Dur­ing the press brief­ing, White House mon­key­pox re­sponse co­or­di­na­tor Robert Fen­ton said clin­ics are ex­tract­ing be­tween 4.5 to 5 dos­es per vial.

So far, 1.1 mil­lion vials of vac­cine have been made avail­able, and 75% of ju­ris­dic­tions are ad­min­is­ter­ing dos­es in­tra­der­mal­ly while about 20% are work­ing to get there, Fen­ton said. As of Aug, 23, 207,000 dos­es had been ad­min­is­tered.

This sto­ry has been up­dat­ed to clar­i­fy that the Chimerix deal is in­tend­ed to pre­pare for a po­ten­tial small­pox emer­gency. 

Biotech in­vestors and CEOs see two paths to growth, but are they equal­ly vi­able?

The dynamic in the biotech market has been highly volatile in the last few years, from the high peaks immediately after the COVID vaccine in 2021, to the lowest downturns of the last 20 years in 2022. This uncertainty makes calling the exact timing of the market’s turn something of a fool’s errand, according to Dr. Chen Yu, Founder and Managing Partner of TCG Crossover (TCG X). He speaks with RBC’s Noël Brown, Head of US Biotechnology Investment Banking, about the market’s road ahead and two possible paths for growth.

Dave Marek, Myovant CEO

My­ovant board balks as ma­jor­i­ty own­er Sum­it­o­mo swoops in with a $2.5B deal to buy them out

Three years after Sumitomo scooped up Roivant’s 46% stake in the publicly traded Myovant $MYOV as part of a 5-company, $3 billion deal, they’re coming back for the whole thing.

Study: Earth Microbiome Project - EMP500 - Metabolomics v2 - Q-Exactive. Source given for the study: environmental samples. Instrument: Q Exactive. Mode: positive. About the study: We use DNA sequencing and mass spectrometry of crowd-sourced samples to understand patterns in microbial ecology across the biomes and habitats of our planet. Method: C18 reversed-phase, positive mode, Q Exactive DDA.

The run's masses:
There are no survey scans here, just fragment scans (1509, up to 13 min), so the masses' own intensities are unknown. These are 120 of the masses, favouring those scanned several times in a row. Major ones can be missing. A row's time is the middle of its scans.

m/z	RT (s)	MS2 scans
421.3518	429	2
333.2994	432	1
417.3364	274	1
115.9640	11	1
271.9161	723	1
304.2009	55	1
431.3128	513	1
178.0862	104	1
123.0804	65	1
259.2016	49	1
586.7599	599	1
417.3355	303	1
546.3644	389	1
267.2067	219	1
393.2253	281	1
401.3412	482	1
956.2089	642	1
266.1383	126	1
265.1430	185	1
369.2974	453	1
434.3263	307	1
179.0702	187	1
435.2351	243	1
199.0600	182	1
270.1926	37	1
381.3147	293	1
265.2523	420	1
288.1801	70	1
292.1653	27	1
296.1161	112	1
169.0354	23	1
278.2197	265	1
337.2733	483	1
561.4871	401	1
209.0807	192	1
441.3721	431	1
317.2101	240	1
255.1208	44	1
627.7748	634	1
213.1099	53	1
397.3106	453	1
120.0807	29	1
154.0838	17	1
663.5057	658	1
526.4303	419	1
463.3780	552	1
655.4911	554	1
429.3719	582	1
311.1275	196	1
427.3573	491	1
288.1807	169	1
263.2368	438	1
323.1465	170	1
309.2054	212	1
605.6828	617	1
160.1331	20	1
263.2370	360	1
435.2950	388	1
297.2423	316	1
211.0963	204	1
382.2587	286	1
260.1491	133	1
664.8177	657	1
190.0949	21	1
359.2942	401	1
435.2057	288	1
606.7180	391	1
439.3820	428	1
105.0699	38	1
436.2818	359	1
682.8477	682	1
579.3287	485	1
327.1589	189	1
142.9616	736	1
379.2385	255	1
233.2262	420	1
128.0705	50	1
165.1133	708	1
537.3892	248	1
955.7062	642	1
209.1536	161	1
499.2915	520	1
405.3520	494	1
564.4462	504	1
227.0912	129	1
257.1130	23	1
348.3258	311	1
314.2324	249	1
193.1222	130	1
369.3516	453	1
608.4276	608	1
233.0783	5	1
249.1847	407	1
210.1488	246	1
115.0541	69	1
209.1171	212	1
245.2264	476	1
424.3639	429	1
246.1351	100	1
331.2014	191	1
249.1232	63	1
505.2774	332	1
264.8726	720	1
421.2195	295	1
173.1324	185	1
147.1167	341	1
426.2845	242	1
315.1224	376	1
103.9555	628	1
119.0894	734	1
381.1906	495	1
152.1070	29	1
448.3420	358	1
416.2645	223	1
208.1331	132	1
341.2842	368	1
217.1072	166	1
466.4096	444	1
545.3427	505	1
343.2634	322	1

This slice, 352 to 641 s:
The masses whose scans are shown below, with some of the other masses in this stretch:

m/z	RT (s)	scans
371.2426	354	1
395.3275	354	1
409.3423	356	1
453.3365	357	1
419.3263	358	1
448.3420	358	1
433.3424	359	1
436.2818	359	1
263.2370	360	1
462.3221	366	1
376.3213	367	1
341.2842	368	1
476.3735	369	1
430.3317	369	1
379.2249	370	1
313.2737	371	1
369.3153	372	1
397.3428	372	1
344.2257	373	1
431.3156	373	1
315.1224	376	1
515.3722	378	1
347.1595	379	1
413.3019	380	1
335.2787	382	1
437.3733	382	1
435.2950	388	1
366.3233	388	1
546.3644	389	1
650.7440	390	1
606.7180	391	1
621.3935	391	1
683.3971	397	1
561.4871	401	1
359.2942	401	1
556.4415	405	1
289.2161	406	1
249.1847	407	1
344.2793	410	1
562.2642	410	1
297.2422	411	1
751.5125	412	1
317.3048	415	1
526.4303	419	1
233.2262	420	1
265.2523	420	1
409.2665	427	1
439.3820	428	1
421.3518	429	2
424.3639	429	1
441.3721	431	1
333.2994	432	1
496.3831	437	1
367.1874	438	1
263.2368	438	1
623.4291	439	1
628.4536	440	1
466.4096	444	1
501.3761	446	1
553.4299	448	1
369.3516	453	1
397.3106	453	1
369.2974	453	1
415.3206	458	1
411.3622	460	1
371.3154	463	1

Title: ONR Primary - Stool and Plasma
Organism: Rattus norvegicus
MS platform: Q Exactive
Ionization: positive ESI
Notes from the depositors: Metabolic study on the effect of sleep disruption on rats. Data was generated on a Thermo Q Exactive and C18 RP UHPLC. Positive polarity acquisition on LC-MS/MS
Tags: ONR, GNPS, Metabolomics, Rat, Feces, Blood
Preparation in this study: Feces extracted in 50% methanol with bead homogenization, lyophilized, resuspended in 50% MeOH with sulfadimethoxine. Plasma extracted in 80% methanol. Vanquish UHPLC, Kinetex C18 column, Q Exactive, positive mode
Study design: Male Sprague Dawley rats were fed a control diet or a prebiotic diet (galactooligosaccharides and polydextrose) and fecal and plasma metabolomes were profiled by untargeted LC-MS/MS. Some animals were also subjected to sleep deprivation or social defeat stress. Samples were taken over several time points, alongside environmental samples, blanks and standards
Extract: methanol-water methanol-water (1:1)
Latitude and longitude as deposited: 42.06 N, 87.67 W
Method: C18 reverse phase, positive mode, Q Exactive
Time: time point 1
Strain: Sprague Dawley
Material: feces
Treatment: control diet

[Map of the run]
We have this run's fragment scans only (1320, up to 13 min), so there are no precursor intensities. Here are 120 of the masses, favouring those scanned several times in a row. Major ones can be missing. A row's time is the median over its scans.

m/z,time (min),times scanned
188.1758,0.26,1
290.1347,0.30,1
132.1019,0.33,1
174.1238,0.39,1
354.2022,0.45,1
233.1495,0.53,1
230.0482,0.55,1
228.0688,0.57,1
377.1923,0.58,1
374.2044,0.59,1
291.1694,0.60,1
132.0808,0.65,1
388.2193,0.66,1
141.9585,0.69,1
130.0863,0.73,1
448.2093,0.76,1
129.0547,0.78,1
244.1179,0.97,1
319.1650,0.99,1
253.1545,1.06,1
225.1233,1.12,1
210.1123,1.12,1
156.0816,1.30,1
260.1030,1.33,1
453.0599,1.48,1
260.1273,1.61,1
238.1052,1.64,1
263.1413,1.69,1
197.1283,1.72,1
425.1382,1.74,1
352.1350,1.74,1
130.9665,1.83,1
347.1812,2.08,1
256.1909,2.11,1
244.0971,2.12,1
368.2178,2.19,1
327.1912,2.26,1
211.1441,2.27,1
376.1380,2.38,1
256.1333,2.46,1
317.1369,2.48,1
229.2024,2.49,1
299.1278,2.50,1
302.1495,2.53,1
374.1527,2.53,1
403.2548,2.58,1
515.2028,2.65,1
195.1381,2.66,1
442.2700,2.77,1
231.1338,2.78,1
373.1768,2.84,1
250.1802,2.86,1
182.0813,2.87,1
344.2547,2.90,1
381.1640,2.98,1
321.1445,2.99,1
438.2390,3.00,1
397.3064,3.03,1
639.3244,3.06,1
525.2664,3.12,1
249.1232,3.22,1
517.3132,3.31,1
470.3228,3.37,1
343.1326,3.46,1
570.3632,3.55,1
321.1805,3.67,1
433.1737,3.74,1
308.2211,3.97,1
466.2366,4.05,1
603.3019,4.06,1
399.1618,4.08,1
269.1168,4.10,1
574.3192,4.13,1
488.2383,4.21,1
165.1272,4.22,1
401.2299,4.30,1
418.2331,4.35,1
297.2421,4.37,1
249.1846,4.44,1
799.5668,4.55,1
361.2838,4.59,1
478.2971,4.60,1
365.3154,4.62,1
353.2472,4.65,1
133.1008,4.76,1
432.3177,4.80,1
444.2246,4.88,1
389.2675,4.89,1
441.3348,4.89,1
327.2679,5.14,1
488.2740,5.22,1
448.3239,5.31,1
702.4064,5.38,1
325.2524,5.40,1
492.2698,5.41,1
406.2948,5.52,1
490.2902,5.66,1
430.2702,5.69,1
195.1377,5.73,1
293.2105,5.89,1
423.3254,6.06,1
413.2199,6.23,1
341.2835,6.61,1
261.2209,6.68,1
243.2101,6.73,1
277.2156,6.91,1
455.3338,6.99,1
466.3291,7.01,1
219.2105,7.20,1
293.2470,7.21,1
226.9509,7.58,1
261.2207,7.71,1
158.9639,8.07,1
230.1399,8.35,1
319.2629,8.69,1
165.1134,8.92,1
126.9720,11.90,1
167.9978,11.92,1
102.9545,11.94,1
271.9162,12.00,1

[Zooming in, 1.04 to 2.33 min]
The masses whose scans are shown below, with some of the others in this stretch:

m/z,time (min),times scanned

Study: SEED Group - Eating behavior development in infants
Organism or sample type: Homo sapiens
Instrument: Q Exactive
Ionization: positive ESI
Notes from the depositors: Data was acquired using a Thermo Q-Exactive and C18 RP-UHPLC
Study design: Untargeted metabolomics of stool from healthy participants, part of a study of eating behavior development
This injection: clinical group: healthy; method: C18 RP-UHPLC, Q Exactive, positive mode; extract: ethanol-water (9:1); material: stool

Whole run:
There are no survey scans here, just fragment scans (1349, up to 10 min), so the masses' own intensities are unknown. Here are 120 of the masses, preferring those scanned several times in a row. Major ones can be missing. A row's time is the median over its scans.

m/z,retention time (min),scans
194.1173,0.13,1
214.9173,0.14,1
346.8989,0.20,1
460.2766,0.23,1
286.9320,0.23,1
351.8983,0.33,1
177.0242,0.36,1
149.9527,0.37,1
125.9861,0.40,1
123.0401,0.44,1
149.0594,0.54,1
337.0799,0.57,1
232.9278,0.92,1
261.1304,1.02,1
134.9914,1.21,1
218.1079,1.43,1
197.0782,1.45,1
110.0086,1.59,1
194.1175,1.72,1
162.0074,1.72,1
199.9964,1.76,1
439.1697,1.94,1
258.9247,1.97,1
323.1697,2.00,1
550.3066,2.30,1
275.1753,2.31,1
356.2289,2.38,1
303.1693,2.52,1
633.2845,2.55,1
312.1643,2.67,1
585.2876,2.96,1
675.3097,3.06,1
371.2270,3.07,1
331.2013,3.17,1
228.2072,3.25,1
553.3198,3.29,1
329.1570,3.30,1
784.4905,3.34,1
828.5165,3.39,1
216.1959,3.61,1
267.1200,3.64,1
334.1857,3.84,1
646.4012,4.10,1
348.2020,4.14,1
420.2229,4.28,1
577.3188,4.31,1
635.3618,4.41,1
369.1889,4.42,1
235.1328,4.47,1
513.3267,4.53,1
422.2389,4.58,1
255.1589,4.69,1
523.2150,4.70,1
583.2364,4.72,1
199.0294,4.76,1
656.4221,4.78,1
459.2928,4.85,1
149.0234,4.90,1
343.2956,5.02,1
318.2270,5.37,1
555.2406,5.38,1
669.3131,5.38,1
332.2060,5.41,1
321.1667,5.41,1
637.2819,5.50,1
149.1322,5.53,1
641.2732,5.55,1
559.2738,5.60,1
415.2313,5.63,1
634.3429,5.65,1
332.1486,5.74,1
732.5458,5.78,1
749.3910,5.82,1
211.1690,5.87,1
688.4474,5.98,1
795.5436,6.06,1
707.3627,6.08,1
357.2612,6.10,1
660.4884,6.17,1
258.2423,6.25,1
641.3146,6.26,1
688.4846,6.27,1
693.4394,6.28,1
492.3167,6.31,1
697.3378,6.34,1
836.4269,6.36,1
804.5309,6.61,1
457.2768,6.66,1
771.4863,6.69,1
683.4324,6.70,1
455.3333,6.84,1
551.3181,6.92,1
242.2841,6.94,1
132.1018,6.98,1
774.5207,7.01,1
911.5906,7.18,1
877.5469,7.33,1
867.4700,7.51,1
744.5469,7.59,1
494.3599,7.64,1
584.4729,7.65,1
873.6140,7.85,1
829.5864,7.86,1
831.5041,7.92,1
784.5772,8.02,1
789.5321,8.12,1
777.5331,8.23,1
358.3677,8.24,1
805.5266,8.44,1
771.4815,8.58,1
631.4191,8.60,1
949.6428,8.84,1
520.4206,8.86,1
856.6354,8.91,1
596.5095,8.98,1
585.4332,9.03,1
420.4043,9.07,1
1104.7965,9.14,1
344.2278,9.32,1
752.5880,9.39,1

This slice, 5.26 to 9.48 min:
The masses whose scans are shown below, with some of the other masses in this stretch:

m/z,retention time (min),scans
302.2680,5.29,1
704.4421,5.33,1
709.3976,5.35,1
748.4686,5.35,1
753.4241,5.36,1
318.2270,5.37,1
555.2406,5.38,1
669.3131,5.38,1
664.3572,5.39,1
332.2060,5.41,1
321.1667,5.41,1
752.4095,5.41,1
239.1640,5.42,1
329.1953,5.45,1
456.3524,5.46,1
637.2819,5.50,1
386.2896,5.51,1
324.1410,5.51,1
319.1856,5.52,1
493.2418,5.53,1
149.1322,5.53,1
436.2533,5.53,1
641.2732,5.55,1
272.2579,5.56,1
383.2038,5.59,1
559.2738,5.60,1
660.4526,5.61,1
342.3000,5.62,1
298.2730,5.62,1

But these other investors at Myovant want more than what the Japanese pharma company is currently offering to pay at this stage.

Sumitomo is bidding $22.75 a share for the outstanding stock, which now represents 48% of the company after Sumitomo bumped its ownership since the original deal with Roivant. Myovant, however, created a special committee on the board, and they’re shaking their heads over the offer.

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Casey McPherson shows his daughters Rose (left) and Weston around Everlum Bio, a lab that he co-founded to spark a treatment for Rose and others with ultra-rare conditions. (Ilana Panich-Linsman)

Fa­ther starts lab af­ter in­tel­lec­tu­al prop­er­ty is­sues stymie rare dis­ease drug de­vel­op­ment

Under bright lab lights, Casey McPherson holds his 6-year-old daughter, Rose. His free hand directs Rose’s gaze toward a computer screen with potential clues in treating her one-of-a kind genetic condition.

Gray specks on the screen show her cells that scientists reprogrammed with the goal of zeroing in on a custom medicine. McPherson co-founded the lab, Everlum Bio, to spark a treatment for Rose — and others like her. A regarded singer-songwriter, McPherson never imagined going into drug development.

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Vlad Coric, Biohaven CEO

Vlad Coric charts course for new Bio­haven with neu­ro­science push and Big Phar­ma vets on board

What’s Biohaven without its CGRP portfolio? That’s what CEO Vlad Coric is tasked with deciding as he maps out the new Biohaven post-Pfizer takeover.

Pfizer officially scooped up Biohaven’s CGRP assets on Monday, including blockbuster migraine drug Nurtec and the investigational zavegepant, for $11.6 billion. As a result, Coric spun the broader pipeline into an independent company on Tuesday — with the same R&D team behind Nurtec but about 1,000 fewer staffers and a renewed focus on neuroscience and rare disease.

In AstraZeneca's latest campaign, wild eosinophils called Phils personify the acting up often seen in uncontrolled asthma

As­traZeneca de­buts an­noy­ing pur­ple ‘Phil’ crea­tures, per­son­i­fied asth­ma eosinophils ‘be­hav­ing bad­ly’